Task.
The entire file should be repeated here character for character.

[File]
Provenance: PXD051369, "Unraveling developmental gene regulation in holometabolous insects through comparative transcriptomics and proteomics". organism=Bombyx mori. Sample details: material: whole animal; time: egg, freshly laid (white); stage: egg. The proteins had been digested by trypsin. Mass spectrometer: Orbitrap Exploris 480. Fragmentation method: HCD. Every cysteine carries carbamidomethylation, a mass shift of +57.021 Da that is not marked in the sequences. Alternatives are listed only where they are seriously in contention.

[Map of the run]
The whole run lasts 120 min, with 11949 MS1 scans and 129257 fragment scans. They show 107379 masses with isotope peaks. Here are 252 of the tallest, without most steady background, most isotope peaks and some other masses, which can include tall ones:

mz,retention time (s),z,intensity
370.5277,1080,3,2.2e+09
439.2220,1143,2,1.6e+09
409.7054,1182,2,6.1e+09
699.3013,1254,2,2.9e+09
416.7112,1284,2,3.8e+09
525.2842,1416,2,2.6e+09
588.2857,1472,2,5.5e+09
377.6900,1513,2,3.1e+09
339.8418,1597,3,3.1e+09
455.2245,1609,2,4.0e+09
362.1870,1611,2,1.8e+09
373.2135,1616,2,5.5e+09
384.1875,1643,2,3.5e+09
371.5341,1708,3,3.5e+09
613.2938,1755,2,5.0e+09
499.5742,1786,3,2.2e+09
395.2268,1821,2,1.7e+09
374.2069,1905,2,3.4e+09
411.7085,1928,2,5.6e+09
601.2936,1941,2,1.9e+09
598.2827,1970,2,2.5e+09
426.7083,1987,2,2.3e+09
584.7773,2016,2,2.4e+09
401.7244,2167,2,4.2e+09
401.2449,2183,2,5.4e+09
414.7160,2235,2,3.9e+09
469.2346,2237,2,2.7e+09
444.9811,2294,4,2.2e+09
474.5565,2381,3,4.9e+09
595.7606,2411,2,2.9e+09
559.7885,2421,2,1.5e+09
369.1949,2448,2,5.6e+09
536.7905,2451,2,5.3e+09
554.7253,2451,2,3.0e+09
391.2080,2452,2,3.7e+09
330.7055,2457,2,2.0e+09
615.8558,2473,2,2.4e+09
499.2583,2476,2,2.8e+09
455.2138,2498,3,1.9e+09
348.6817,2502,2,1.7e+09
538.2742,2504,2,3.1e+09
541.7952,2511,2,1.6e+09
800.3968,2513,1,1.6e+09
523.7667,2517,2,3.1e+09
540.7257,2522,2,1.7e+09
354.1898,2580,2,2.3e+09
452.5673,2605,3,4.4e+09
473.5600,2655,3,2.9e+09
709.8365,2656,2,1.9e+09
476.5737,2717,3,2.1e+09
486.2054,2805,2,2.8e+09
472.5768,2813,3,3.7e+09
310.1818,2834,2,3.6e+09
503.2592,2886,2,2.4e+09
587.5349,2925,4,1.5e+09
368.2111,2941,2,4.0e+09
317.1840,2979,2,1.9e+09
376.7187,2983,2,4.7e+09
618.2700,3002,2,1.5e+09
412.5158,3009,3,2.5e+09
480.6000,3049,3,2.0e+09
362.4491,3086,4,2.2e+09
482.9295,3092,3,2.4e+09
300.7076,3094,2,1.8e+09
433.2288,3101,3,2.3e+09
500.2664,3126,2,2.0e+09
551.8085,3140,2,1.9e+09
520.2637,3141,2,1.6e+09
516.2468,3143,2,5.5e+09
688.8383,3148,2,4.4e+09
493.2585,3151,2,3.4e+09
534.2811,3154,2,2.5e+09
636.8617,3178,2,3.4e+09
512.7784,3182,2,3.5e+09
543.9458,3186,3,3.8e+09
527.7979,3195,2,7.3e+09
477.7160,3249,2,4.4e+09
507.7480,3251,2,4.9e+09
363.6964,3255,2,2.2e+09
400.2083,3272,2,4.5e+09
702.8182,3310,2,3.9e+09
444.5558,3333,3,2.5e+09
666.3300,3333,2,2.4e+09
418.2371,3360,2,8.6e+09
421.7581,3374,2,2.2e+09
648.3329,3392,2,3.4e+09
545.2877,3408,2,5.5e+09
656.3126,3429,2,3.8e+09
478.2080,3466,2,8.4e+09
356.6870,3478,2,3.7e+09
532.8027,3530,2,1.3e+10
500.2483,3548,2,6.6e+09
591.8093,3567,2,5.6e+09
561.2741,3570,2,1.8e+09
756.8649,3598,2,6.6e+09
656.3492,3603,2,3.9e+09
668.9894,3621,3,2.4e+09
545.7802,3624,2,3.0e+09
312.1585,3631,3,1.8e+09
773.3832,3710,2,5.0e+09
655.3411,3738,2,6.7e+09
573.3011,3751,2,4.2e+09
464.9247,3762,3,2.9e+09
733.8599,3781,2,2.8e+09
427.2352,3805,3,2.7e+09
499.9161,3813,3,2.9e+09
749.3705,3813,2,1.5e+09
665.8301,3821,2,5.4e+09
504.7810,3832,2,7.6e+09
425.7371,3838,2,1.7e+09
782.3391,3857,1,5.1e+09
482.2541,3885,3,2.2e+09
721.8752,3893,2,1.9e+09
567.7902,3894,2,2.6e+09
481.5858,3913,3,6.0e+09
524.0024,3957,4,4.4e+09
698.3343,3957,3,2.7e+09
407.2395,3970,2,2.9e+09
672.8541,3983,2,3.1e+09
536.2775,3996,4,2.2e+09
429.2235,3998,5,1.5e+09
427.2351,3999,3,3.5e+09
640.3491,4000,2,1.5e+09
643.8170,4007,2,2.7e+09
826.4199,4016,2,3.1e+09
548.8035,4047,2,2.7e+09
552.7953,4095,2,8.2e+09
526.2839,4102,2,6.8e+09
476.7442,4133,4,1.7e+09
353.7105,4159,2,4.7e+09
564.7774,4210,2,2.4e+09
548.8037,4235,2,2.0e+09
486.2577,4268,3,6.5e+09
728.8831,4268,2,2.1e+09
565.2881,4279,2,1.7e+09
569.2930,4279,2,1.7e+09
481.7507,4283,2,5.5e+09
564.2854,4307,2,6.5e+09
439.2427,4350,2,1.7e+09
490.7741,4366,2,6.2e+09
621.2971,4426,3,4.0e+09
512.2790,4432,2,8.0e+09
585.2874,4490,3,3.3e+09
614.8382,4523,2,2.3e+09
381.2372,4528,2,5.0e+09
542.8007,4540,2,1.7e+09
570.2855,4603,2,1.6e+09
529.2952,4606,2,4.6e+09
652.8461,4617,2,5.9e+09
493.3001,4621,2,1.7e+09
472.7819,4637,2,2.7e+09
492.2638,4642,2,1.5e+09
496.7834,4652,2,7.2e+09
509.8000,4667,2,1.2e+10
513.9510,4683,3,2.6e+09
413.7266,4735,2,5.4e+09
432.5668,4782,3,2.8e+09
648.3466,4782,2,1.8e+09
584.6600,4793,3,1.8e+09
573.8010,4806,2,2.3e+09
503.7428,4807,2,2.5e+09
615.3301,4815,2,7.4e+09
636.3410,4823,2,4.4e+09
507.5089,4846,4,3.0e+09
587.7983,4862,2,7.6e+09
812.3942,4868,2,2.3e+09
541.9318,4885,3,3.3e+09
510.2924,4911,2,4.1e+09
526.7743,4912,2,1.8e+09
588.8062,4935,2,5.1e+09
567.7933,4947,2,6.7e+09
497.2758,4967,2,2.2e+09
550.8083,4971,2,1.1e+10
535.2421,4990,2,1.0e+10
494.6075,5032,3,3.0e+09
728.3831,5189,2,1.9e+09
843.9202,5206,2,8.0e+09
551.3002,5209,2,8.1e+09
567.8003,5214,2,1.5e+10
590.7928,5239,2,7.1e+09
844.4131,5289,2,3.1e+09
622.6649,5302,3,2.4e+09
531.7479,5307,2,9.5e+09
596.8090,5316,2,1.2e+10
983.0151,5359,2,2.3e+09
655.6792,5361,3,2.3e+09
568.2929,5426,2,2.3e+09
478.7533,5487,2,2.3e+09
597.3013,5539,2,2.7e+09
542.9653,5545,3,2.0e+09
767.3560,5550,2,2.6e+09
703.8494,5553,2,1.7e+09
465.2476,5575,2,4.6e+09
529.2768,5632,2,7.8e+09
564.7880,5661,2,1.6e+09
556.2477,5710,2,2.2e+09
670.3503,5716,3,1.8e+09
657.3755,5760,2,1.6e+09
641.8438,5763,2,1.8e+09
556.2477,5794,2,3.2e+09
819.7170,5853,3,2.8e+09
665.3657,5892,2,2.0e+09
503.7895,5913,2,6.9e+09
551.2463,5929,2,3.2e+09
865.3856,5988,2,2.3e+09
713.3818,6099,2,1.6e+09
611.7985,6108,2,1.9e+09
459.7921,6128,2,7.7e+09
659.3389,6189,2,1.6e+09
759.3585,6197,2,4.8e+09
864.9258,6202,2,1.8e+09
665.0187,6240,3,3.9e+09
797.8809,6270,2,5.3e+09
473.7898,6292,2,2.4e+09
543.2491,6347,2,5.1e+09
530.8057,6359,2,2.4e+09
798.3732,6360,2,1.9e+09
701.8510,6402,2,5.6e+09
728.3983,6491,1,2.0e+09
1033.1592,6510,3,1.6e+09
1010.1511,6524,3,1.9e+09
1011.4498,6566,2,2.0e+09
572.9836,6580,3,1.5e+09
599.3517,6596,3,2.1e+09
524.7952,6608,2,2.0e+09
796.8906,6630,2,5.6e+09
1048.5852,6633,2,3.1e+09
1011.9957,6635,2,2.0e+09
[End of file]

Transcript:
Provenance: PXD051369, "Unraveling developmental gene regulation in holometabolous insects through comparative transcriptomics and proteomics". organism=Bombyx mori. Sample details: material: whole animal; time: egg, freshly laid (white); stage: egg. The proteins had been digested by trypsin. Mass spectrometer: Orbitrap Exploris 480. Fragmentation method: HCD. Every cysteine carries carbamidomethylation, a mass shift of +57.021 Da that is not marked in the sequences. Alternatives are listed only where they are seriously in contention.

[Map of the run]
The whole run lasts 120 min, with 11949 MS1 scans and 129257 fragment scans. They show 107379 masses with isotope peaks. Here are 252 of the tallest, without most steady background, most isotope peaks and some other masses, which can include tall ones:

mz,retention time (s),z,intensity
370.5277,1080,3,2.2e+09
439.2220,1143,2,1.6e+09
409.7054,1182,2,6.1e+09
699.3013,1254,2,2.9e+09
416.7112,1284,2,3.8e+09
525.2842,1416,2,2.6e+09
588.2857,1472,2,5.5e+09
377.6900,1513,2,3.1e+09
339.8418,1597,3,3.1e+09
455.2245,1609,2,4.0e+09
362.1870,1611,2,1.8e+09
373.2135,1616,2,5.5e+09
384.1875,1643,2,3.5e+09
371.5341,1708,3,3.5e+09
613.2938,1755,2,5.0e+09
499.5742,1786,3,2.2e+09
395.2268,1821,2,1.7e+09
374.2069,1905,2,3.4e+09
411.7085,1928,2,5.6e+09
601.2936,1941,2,1.9e+09
598.2827,1970,2,2.5e+09
426.7083,1987,2,2.3e+09
584.7773,2016,2,2.4e+09
401.7244,2167,2,4.2e+09
401.2449,2183,2,5.4e+09
414.7160,2235,2,3.9e+09
469.2346,2237,2,2.7e+09
444.9811,2294,4,2.2e+09
474.5565,2381,3,4.9e+09
595.7606,2411,2,2.9e+09
559.7885,2421,2,1.5e+09
369.1949,2448,2,5.6e+09
536.7905,2451,2,5.3e+09
554.7253,2451,2,3.0e+09
391.2080,2452,2,3.7e+09
330.7055,2457,2,2.0e+09
615.8558,2473,2,2.4e+09
499.2583,2476,2,2.8e+09
455.2138,2498,3,1.9e+09
348.6817,2502,2,1.7e+09
538.2742,2504,2,3.1e+09
541.7952,2511,2,1.6e+09
800.3968,2513,1,1.6e+09
523.7667,2517,2,3.1e+09
540.7257,2522,2,1.7e+09
354.1898,2580,2,2.3e+09
452.5673,2605,3,4.4e+09
473.5600,2655,3,2.9e+09
709.8365,2656,2,1.9e+09
476.5737,2717,3,2.1e+09
486.2054,2805,2,2.8e+09
472.5768,2813,3,3.7e+09
310.1818,2834,2,3.6e+09
503.2592,2886,2,2.4e+09
587.5349,2925,4,1.5e+09
368.2111,2941,2,4.0e+09
317.1840,2979,2,1.9e+09
376.7187,2983,2,4.7e+09
618.2700,3002,2,1.5e+09
412.5158,3009,3,2.5e+09
480.6000,3049,3,2.0e+09
362.4491,3086,4,2.2e+09
482.9295,3092,3,2.4e+09
300.7076,3094,2,1.8e+09
433.2288,3101,3,2.3e+09
500.2664,3126,2,2.0e+09
551.8085,3140,2,1.9e+09
520.2637,3141,2,1.6e+09
516.2468,3143,2,5.5e+09
688.8383,3148,2,4.4e+09
493.2585,3151,2,3.4e+09
534.2811,3154,2,2.5e+09
636.8617,3178,2,3.4e+09
512.7784,3182,2,3.5e+09
543.9458,3186,3,3.8e+09
527.7979,3195,2,7.3e+09
477.7160,3249,2,4.4e+09
507.7480,3251,2,4.9e+09
363.6964,3255,2,2.2e+09
400.2083,3272,2,4.5e+09
702.8182,3310,2,3.9e+09
444.5558,3333,3,2.5e+09
666.3300,3333,2,2.4e+09
418.2371,3360,2,8.6e+09
421.7581,3374,2,2.2e+09
648.3329,3392,2,3.4e+09
545.2877,3408,2,5.5e+09
656.3126,3429,2,3.8e+09
478.2080,3466,2,8.4e+09
356.6870,3478,2,3.7e+09
532.8027,3530,2,1.3e+10
500.2483,3548,2,6.6e+09
591.8093,3567,2,5.6e+09
561.2741,3570,2,1.8e+09
756.8649,3598,2,6.6e+09
656.3492,3603,2,3.9e+09
668.9894,3621,3,2.4e+09
545.7802,3624,2,3.0e+09
312.1585,3631,3,1.8e+09
773.3832,3710,2,5.0e+09
655.3411,3738,2,6.7e+09
573.3011,3751,2,4.2e+09
464.9247,3762,3,2.9e+09
733.8599,3781,2,2.8e+09
427.2352,3805,3,2.7e+09
499.9161,3813,3,2.9e+09
749.3705,3813,2,1.5e+09
665.8301,3821,2,5.4e+09
504.7810,3832,2,7.6e+09
425.7371,3838,2,1.7e+09
782.3391,3857,1,5.1e+09
482.2541,3885,3,2.2e+09
721.8752,3893,2,1.9e+09
567.7902,3894,2,2.6e+09
481.5858,3913,3,6.0e+09
524.0024,3957,4,4.4e+09
698.3343,3957,3,2.7e+09
407.2395,3970,2,2.9e+09
672.8541,3983,2,3.1e+09
536.2775,3996,4,2.2e+09
429.2235,3998,5,1.5e+09
427.2351,3999,3,3.5e+09
640.3491,4000,2,1.5e+09
643.8170,4007,2,2.7e+09
826.4199,4016,2,3.1e+09
548.8035,4047,2,2.7e+09
552.7953,4095,2,8.2e+09
526.2839,4102,2,6.8e+09
476.7442,4133,4,1.7e+09
353.7105,4159,2,4.7e+09
564.7774,4210,2,2.4e+09
548.8037,4235,2,2.0e+09
486.2577,4268,3,6.5e+09
728.8831,4268,2,2.1e+09
565.2881,4279,2,1.7e+09
569.2930,4279,2,1.7e+09
481.7507,4283,2,5.5e+09
564.2854,4307,2,6.5e+09
439.2427,4350,2,1.7e+09
490.7741,4366,2,6.2e+09
621.2971,4426,3,4.0e+09
512.2790,4432,2,8.0e+09
585.2874,4490,3,3.3e+09
614.8382,4523,2,2.3e+09
381.2372,4528,2,5.0e+09
542.8007,4540,2,1.7e+09
570.2855,4603,2,1.6e+09
529.2952,4606,2,4.6e+09
652.8461,4617,2,5.9e+09
493.3001,4621,2,1.7e+09
472.7819,4637,2,2.7e+09
492.2638,4642,2,1.5e+09
496.7834,4652,2,7.2e+09
509.8000,4667,2,1.2e+10
513.9510,4683,3,2.6e+09
413.7266,4735,2,5.4e+09
432.5668,4782,3,2.8e+09
648.3466,4782,2,1.8e+09
584.6600,4793,3,1.8e+09
573.8010,4806,2,2.3e+09
503.7428,4807,2,2.5e+09
615.3301,4815,2,7.4e+09
636.3410,4823,2,4.4e+09
507.5089,4846,4,3.0e+09
587.7983,4862,2,7.6e+09
812.3942,4868,2,2.3e+09
541.9318,4885,3,3.3e+09
510.2924,4911,2,4.1e+09
526.7743,4912,2,1.8e+09
588.8062,4935,2,5.1e+09
567.7933,4947,2,6.7e+09
497.2758,4967,2,2.2e+09
550.8083,4971,2,1.1e+10
535.2421,4990,2,1.0e+10
494.6075,5032,3,3.0e+09
728.3831,5189,2,1.9e+09
843.9202,5206,2,8.0e+09
551.3002,5209,2,8.1e+09
567.8003,5214,2,1.5e+10
590.7928,5239,2,7.1e+09
844.4131,5289,2,3.1e+09
622.6649,5302,3,2.4e+09
531.7479,5307,2,9.5e+09
596.8090,5316,2,1.2e+10
983.0151,5359,2,2.3e+09
655.6792,5361,3,2.3e+09
568.2929,5426,2,2.3e+09
478.7533,5487,2,2.3e+09
597.3013,5539,2,2.7e+09
542.9653,5545,3,2.0e+09
767.3560,5550,2,2.6e+09
703.8494,5553,2,1.7e+09
465.2476,5575,2,4.6e+09
529.2768,5632,2,7.8e+09
564.7880,5661,2,1.6e+09
556.2477,5710,2,2.2e+09
670.3503,5716,3,1.8e+09
657.3755,5760,2,1.6e+09
641.8438,5763,2,1.8e+09
556.2477,5794,2,3.2e+09
819.7170,5853,3,2.8e+09
665.3657,5892,2,2.0e+09
503.7895,5913,2,6.9e+09
551.2463,5929,2,3.2e+09
865.3856,5988,2,2.3e+09
713.3818,6099,2,1.6e+09
611.7985,6108,2,1.9e+09
459.7921,6128,2,7.7e+09
659.3389,6189,2,1.6e+09
759.3585,6197,2,4.8e+09
864.9258,6202,2,1.8e+09
665.0187,6240,3,3.9e+09
797.8809,6270,2,5.3e+09
473.7898,6292,2,2.4e+09
543.2491,6347,2,5.1e+09
530.8057,6359,2,2.4e+09
798.3732,6360,2,1.9e+09
701.8510,6402,2,5.6e+09
728.3983,6491,1,2.0e+09
1033.1592,6510,3,1.6e+09
1010.1511,6524,3,1.9e+09
1011.4498,6566,2,2.0e+09
572.9836,6580,3,1.5e+09
599.3517,6596,3,2.1e+09
524.7952,6608,2,2.0e+09
796.8906,6630,2,5.6e+09
1048.5852,6633,2,3.1e+09
1011.9957,6635,2,2.0e+09